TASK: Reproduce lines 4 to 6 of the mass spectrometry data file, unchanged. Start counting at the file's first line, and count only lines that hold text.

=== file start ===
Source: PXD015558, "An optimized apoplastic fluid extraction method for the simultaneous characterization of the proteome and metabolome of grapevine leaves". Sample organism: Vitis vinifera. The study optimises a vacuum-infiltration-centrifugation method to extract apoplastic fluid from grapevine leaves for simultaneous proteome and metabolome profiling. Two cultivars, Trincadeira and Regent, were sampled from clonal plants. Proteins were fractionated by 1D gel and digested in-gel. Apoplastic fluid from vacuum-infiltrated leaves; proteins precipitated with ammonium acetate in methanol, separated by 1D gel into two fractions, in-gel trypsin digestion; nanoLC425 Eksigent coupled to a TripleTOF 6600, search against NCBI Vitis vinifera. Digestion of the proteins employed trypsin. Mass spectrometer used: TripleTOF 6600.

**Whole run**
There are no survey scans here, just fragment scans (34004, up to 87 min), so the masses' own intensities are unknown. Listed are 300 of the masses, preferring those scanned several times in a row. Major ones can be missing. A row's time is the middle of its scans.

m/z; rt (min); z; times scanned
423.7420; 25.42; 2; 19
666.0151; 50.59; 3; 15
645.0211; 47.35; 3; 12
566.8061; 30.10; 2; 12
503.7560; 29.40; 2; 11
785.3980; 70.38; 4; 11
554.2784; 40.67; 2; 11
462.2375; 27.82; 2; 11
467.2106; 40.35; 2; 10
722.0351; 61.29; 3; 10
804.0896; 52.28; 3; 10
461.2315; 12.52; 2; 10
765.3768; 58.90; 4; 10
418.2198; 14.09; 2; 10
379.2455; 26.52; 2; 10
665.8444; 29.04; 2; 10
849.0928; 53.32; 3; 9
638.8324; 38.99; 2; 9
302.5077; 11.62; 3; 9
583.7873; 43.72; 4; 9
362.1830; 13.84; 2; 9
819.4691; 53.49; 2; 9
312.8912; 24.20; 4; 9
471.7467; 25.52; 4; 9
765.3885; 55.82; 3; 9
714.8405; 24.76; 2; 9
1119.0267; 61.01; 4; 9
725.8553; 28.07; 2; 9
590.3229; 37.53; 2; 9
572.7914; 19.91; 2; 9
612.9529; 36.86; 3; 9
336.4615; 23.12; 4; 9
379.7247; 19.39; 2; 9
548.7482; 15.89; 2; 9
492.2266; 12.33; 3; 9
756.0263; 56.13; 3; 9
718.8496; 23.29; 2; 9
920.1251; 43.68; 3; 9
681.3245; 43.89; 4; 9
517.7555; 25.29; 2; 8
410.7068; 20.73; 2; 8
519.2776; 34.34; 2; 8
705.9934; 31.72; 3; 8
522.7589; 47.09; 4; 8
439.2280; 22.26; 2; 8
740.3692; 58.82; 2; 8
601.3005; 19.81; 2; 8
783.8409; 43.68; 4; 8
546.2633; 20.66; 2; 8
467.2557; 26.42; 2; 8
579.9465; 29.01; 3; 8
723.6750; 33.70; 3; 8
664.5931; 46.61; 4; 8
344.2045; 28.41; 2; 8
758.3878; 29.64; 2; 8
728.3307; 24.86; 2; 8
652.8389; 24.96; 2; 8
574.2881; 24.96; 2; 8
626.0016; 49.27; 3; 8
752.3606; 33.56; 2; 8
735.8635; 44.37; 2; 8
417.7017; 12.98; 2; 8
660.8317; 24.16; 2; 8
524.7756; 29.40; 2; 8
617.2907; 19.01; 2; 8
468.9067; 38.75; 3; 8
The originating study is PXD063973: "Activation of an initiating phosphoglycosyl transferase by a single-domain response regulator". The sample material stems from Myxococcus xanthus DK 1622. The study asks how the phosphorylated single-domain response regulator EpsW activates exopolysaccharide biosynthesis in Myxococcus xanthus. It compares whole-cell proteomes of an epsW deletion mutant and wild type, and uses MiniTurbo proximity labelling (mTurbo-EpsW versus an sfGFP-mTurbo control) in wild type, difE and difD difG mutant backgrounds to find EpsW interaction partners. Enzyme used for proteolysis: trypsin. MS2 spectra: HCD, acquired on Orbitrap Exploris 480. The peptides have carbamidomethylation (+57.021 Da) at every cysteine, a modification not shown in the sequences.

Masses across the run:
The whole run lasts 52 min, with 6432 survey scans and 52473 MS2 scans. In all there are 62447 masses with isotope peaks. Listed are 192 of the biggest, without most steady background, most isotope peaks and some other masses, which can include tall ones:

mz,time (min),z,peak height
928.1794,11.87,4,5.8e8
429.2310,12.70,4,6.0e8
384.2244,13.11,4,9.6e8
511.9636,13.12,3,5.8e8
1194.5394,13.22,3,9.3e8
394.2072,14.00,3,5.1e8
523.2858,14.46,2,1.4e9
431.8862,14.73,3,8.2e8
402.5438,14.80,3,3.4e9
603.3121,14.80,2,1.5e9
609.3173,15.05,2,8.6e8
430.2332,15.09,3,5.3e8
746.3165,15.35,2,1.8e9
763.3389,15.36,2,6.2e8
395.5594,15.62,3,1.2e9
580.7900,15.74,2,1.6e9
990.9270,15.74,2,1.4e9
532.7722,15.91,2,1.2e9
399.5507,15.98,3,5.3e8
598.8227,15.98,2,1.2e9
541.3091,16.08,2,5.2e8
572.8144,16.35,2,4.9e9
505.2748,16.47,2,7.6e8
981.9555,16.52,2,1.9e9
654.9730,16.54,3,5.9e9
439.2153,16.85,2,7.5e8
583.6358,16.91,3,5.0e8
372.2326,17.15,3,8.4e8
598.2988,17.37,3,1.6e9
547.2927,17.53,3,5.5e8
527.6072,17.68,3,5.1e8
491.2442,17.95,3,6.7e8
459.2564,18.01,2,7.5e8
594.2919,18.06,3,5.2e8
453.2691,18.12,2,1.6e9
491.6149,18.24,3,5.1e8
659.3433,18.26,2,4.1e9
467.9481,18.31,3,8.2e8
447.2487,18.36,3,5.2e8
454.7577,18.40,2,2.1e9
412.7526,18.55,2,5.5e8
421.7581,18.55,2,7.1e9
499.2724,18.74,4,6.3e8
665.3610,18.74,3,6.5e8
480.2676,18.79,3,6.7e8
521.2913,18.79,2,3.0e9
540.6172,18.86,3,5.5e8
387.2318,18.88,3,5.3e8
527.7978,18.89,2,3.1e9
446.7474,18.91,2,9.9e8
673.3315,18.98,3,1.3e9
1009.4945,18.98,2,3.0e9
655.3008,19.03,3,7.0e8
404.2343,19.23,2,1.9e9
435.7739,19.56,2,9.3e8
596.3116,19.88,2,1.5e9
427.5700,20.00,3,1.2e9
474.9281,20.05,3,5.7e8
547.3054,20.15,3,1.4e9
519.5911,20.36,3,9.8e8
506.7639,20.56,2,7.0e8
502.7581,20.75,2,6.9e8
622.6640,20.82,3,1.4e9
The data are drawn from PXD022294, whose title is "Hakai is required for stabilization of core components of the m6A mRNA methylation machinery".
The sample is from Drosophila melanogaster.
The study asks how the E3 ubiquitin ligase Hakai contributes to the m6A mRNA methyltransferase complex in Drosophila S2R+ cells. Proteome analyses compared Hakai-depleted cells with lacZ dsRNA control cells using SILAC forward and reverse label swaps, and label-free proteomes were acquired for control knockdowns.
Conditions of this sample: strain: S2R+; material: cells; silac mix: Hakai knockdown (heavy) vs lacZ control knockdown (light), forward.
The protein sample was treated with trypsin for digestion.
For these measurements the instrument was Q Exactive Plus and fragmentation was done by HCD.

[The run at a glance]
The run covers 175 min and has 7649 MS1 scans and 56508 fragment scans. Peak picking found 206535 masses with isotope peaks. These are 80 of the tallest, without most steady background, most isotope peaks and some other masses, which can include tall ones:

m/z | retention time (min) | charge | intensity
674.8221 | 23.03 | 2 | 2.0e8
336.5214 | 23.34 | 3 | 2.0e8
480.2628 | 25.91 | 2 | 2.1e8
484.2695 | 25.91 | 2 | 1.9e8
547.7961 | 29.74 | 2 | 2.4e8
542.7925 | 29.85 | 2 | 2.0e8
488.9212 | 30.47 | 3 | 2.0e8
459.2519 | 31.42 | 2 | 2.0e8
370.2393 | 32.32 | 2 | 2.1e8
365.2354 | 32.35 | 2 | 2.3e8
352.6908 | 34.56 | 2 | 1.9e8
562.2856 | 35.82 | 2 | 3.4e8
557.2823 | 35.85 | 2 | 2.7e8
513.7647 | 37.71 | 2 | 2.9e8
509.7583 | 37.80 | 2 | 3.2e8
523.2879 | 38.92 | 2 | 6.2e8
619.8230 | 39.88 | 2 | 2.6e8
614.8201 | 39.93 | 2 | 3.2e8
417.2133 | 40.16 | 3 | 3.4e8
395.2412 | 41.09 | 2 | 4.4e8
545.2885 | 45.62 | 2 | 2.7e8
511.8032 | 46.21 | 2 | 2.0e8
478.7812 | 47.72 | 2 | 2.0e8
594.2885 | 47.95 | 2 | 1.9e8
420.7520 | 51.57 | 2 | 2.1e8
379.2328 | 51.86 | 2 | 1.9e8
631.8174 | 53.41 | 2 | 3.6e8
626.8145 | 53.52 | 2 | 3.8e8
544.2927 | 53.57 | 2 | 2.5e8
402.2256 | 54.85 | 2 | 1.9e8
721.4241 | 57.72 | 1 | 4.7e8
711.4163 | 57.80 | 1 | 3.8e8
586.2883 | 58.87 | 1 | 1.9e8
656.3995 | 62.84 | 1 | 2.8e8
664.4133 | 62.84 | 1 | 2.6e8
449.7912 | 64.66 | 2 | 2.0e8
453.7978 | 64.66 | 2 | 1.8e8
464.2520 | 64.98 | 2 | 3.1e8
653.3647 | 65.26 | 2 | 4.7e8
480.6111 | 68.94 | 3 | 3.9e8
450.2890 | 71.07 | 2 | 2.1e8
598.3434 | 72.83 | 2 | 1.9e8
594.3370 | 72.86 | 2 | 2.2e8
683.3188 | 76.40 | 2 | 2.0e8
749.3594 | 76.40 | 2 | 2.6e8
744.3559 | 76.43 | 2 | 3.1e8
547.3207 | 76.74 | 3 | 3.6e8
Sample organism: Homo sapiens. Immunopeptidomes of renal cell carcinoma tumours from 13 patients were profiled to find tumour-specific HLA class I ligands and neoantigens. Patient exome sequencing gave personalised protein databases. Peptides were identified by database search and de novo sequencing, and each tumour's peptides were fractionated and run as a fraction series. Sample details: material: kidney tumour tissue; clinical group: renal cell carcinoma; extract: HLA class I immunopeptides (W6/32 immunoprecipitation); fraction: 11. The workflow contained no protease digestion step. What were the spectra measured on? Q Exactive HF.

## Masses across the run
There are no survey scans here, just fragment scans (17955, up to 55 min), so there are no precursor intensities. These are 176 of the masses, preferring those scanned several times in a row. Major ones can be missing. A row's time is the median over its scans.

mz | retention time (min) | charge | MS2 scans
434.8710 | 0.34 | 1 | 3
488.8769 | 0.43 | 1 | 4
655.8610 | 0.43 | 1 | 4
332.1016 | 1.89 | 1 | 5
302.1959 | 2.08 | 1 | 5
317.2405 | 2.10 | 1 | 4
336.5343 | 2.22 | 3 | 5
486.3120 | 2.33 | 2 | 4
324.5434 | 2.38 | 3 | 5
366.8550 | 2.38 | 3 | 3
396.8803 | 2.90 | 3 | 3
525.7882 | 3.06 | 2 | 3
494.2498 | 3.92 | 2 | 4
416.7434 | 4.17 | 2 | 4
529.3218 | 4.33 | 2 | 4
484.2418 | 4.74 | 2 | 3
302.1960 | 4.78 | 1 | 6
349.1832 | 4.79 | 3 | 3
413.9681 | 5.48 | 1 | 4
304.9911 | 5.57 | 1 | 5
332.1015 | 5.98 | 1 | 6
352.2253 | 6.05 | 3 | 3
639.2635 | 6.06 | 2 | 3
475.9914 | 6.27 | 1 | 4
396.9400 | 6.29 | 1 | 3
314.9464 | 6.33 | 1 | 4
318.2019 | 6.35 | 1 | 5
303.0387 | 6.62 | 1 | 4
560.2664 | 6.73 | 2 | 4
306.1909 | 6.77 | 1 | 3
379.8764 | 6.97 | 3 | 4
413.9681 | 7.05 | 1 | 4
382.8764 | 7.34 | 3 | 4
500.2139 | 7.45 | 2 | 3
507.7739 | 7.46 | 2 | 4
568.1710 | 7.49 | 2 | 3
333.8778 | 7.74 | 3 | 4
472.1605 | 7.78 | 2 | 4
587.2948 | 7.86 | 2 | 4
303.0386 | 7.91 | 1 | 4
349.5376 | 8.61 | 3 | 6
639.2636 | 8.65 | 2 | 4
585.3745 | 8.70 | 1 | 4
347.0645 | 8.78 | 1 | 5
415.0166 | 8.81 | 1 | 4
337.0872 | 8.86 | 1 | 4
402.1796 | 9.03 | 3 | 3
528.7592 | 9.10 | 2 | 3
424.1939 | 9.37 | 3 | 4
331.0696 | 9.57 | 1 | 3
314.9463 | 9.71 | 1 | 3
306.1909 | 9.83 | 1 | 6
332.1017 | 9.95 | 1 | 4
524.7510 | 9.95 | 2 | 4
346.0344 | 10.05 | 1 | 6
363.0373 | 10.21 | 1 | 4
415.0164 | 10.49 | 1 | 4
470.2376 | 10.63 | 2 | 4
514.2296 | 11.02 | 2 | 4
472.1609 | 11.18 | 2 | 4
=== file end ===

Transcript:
m/z; rt (min); z; times scanned
423.7420; 25.42; 2; 19
666.0151; 50.59; 3; 15